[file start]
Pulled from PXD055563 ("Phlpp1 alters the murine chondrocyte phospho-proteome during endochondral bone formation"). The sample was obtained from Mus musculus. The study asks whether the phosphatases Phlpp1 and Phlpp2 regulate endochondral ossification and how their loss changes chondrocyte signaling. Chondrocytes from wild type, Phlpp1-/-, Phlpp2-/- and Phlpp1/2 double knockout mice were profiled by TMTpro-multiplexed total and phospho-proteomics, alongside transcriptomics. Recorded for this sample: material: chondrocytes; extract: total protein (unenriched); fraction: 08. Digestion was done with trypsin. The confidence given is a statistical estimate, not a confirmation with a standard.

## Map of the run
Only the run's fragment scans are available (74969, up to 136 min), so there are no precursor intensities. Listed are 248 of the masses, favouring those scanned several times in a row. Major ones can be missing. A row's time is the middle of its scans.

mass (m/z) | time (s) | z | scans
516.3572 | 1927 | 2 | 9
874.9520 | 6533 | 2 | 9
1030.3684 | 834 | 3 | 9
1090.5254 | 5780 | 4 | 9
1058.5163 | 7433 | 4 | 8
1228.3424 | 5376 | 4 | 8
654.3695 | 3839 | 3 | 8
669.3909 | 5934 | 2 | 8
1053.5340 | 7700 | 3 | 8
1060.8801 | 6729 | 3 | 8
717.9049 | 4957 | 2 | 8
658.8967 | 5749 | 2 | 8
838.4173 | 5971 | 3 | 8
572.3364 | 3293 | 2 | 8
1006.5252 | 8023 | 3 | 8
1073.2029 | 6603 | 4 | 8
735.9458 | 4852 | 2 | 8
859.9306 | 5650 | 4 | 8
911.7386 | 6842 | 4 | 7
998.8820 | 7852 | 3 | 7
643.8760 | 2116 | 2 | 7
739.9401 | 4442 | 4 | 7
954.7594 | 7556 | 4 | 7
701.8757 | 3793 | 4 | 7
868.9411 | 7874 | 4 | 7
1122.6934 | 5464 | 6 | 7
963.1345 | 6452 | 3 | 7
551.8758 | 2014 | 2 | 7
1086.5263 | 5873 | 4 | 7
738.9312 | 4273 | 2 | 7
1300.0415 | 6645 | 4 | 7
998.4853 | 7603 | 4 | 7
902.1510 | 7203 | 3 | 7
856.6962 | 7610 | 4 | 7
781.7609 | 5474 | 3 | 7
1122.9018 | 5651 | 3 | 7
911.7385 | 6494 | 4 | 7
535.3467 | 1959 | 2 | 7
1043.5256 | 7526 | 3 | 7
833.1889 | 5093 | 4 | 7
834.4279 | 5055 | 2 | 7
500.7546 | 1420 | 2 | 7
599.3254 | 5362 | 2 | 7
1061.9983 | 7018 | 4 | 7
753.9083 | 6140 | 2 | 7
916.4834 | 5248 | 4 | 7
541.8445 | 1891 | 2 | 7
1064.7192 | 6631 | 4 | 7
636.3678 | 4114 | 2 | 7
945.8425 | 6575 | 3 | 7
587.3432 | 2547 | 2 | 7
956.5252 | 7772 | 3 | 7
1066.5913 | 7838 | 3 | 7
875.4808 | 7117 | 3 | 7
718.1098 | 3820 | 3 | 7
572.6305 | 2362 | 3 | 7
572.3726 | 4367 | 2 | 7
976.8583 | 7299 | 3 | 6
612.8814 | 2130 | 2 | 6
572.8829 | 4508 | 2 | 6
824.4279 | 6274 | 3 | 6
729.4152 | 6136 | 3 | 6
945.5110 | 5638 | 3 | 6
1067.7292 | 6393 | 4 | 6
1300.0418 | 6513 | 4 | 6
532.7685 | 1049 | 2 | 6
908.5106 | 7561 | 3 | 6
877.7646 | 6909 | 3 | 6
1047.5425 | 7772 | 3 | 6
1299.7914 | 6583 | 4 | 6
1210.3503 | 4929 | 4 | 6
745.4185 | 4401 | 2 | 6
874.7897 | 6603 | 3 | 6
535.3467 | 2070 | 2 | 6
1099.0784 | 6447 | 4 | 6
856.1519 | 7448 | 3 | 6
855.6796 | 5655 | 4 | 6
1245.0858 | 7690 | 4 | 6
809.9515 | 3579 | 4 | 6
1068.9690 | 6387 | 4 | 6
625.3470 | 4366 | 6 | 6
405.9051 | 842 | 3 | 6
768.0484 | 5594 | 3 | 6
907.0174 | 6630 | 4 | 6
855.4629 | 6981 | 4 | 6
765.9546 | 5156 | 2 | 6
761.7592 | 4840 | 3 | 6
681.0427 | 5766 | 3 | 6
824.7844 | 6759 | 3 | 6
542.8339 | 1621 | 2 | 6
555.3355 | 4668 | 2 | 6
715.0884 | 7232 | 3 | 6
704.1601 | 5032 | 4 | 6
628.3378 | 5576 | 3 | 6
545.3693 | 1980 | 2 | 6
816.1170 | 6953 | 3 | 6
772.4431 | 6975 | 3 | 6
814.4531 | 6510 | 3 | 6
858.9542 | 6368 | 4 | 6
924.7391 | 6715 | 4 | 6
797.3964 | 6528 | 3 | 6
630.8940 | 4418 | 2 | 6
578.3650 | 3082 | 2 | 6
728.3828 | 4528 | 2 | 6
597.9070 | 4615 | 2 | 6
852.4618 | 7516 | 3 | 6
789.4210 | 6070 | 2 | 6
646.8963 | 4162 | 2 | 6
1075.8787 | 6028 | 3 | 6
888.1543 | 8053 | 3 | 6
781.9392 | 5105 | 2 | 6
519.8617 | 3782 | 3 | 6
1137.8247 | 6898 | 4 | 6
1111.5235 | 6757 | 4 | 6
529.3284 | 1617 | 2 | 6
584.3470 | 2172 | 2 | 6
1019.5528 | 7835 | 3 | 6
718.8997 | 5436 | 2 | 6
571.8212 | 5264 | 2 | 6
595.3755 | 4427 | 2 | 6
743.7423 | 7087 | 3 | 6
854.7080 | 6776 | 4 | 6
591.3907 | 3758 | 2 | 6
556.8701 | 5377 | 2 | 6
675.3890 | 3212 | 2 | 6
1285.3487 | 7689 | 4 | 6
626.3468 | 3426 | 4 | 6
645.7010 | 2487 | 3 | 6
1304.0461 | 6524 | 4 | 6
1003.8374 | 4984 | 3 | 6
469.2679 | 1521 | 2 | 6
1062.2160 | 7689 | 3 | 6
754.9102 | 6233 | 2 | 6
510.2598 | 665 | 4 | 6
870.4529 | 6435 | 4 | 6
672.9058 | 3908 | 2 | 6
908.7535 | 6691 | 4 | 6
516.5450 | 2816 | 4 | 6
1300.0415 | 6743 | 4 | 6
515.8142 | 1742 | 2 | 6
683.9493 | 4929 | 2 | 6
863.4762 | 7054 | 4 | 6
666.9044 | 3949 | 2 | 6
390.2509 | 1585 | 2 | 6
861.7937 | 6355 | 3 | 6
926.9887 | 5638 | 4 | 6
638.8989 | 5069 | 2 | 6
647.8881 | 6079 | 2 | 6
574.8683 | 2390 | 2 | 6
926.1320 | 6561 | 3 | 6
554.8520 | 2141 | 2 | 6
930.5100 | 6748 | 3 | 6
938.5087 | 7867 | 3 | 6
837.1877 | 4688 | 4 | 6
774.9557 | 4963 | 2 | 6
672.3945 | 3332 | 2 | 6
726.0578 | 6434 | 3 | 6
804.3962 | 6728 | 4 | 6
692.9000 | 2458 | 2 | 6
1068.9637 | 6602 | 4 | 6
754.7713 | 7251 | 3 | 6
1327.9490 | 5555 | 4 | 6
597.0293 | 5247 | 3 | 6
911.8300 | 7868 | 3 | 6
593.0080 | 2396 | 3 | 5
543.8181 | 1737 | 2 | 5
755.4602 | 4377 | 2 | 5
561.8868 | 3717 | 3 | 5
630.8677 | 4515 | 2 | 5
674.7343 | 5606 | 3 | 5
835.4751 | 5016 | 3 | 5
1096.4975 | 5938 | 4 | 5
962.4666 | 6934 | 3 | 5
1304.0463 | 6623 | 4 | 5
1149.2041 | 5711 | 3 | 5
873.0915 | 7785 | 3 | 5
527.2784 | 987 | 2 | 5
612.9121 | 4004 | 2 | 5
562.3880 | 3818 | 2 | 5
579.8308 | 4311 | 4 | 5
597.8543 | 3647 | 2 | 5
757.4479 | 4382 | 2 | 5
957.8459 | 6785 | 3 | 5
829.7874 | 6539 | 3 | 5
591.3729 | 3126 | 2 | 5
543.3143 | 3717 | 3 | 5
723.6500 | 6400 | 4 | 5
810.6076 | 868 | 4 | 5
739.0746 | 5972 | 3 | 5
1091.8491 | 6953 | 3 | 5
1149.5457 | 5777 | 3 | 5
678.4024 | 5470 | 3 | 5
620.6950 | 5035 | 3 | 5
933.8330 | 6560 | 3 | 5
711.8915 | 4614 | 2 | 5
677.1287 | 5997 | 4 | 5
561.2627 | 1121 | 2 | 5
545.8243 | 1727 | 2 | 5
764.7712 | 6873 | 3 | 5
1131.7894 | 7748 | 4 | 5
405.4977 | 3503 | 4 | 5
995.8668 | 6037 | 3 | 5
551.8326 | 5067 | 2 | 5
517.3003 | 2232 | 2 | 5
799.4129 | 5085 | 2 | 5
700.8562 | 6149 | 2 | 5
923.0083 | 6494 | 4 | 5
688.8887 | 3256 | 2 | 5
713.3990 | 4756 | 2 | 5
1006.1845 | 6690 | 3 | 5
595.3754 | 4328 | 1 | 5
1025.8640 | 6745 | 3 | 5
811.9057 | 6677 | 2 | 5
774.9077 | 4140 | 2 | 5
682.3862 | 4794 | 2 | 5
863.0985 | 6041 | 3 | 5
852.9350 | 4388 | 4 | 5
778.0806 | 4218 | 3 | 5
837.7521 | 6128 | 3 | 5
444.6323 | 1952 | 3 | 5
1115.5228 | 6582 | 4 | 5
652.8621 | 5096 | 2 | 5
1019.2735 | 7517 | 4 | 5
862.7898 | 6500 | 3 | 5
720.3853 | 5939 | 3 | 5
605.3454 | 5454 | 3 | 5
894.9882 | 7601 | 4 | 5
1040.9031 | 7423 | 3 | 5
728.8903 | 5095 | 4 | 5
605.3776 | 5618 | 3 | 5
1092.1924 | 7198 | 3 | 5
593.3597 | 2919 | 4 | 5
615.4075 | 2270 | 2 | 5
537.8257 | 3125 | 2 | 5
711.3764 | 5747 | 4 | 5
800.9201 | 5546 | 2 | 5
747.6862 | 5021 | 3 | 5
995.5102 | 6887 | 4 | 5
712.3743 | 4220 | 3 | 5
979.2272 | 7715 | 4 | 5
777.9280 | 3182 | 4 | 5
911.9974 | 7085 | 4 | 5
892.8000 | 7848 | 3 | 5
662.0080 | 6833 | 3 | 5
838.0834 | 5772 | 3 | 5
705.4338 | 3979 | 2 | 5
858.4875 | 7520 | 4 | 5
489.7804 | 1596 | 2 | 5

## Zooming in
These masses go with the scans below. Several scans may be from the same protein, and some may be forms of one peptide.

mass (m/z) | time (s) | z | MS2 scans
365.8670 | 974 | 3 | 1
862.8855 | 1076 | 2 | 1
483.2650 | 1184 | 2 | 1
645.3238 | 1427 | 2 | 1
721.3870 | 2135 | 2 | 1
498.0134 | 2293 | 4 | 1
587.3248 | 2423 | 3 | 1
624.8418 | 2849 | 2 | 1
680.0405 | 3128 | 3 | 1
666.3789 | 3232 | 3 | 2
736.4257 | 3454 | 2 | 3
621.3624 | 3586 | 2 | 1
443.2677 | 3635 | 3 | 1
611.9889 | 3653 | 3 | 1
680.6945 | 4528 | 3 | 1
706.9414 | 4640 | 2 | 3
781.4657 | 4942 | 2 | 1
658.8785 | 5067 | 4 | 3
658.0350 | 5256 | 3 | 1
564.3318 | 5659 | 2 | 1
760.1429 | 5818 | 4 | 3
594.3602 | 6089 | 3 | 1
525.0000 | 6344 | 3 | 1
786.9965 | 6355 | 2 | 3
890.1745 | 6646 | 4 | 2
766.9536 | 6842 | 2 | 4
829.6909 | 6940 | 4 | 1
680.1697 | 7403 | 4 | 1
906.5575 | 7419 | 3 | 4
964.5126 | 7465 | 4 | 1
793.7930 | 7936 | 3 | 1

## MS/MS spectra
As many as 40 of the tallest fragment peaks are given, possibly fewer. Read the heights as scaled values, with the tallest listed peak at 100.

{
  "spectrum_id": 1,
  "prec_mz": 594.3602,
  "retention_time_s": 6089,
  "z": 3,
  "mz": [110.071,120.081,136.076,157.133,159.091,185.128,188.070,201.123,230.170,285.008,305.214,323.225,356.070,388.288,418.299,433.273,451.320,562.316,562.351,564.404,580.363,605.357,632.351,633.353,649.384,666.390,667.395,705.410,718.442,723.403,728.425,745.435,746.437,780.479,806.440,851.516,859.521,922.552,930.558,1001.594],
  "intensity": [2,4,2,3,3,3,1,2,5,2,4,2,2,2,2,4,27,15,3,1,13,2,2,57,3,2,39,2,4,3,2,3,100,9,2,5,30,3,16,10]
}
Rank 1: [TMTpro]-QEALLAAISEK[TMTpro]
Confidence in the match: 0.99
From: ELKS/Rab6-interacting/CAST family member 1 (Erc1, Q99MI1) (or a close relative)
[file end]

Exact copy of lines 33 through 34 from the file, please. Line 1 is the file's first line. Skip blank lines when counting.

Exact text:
1086.5263 | 5873 | 4 | 7
738.9312 | 4273 | 2 | 7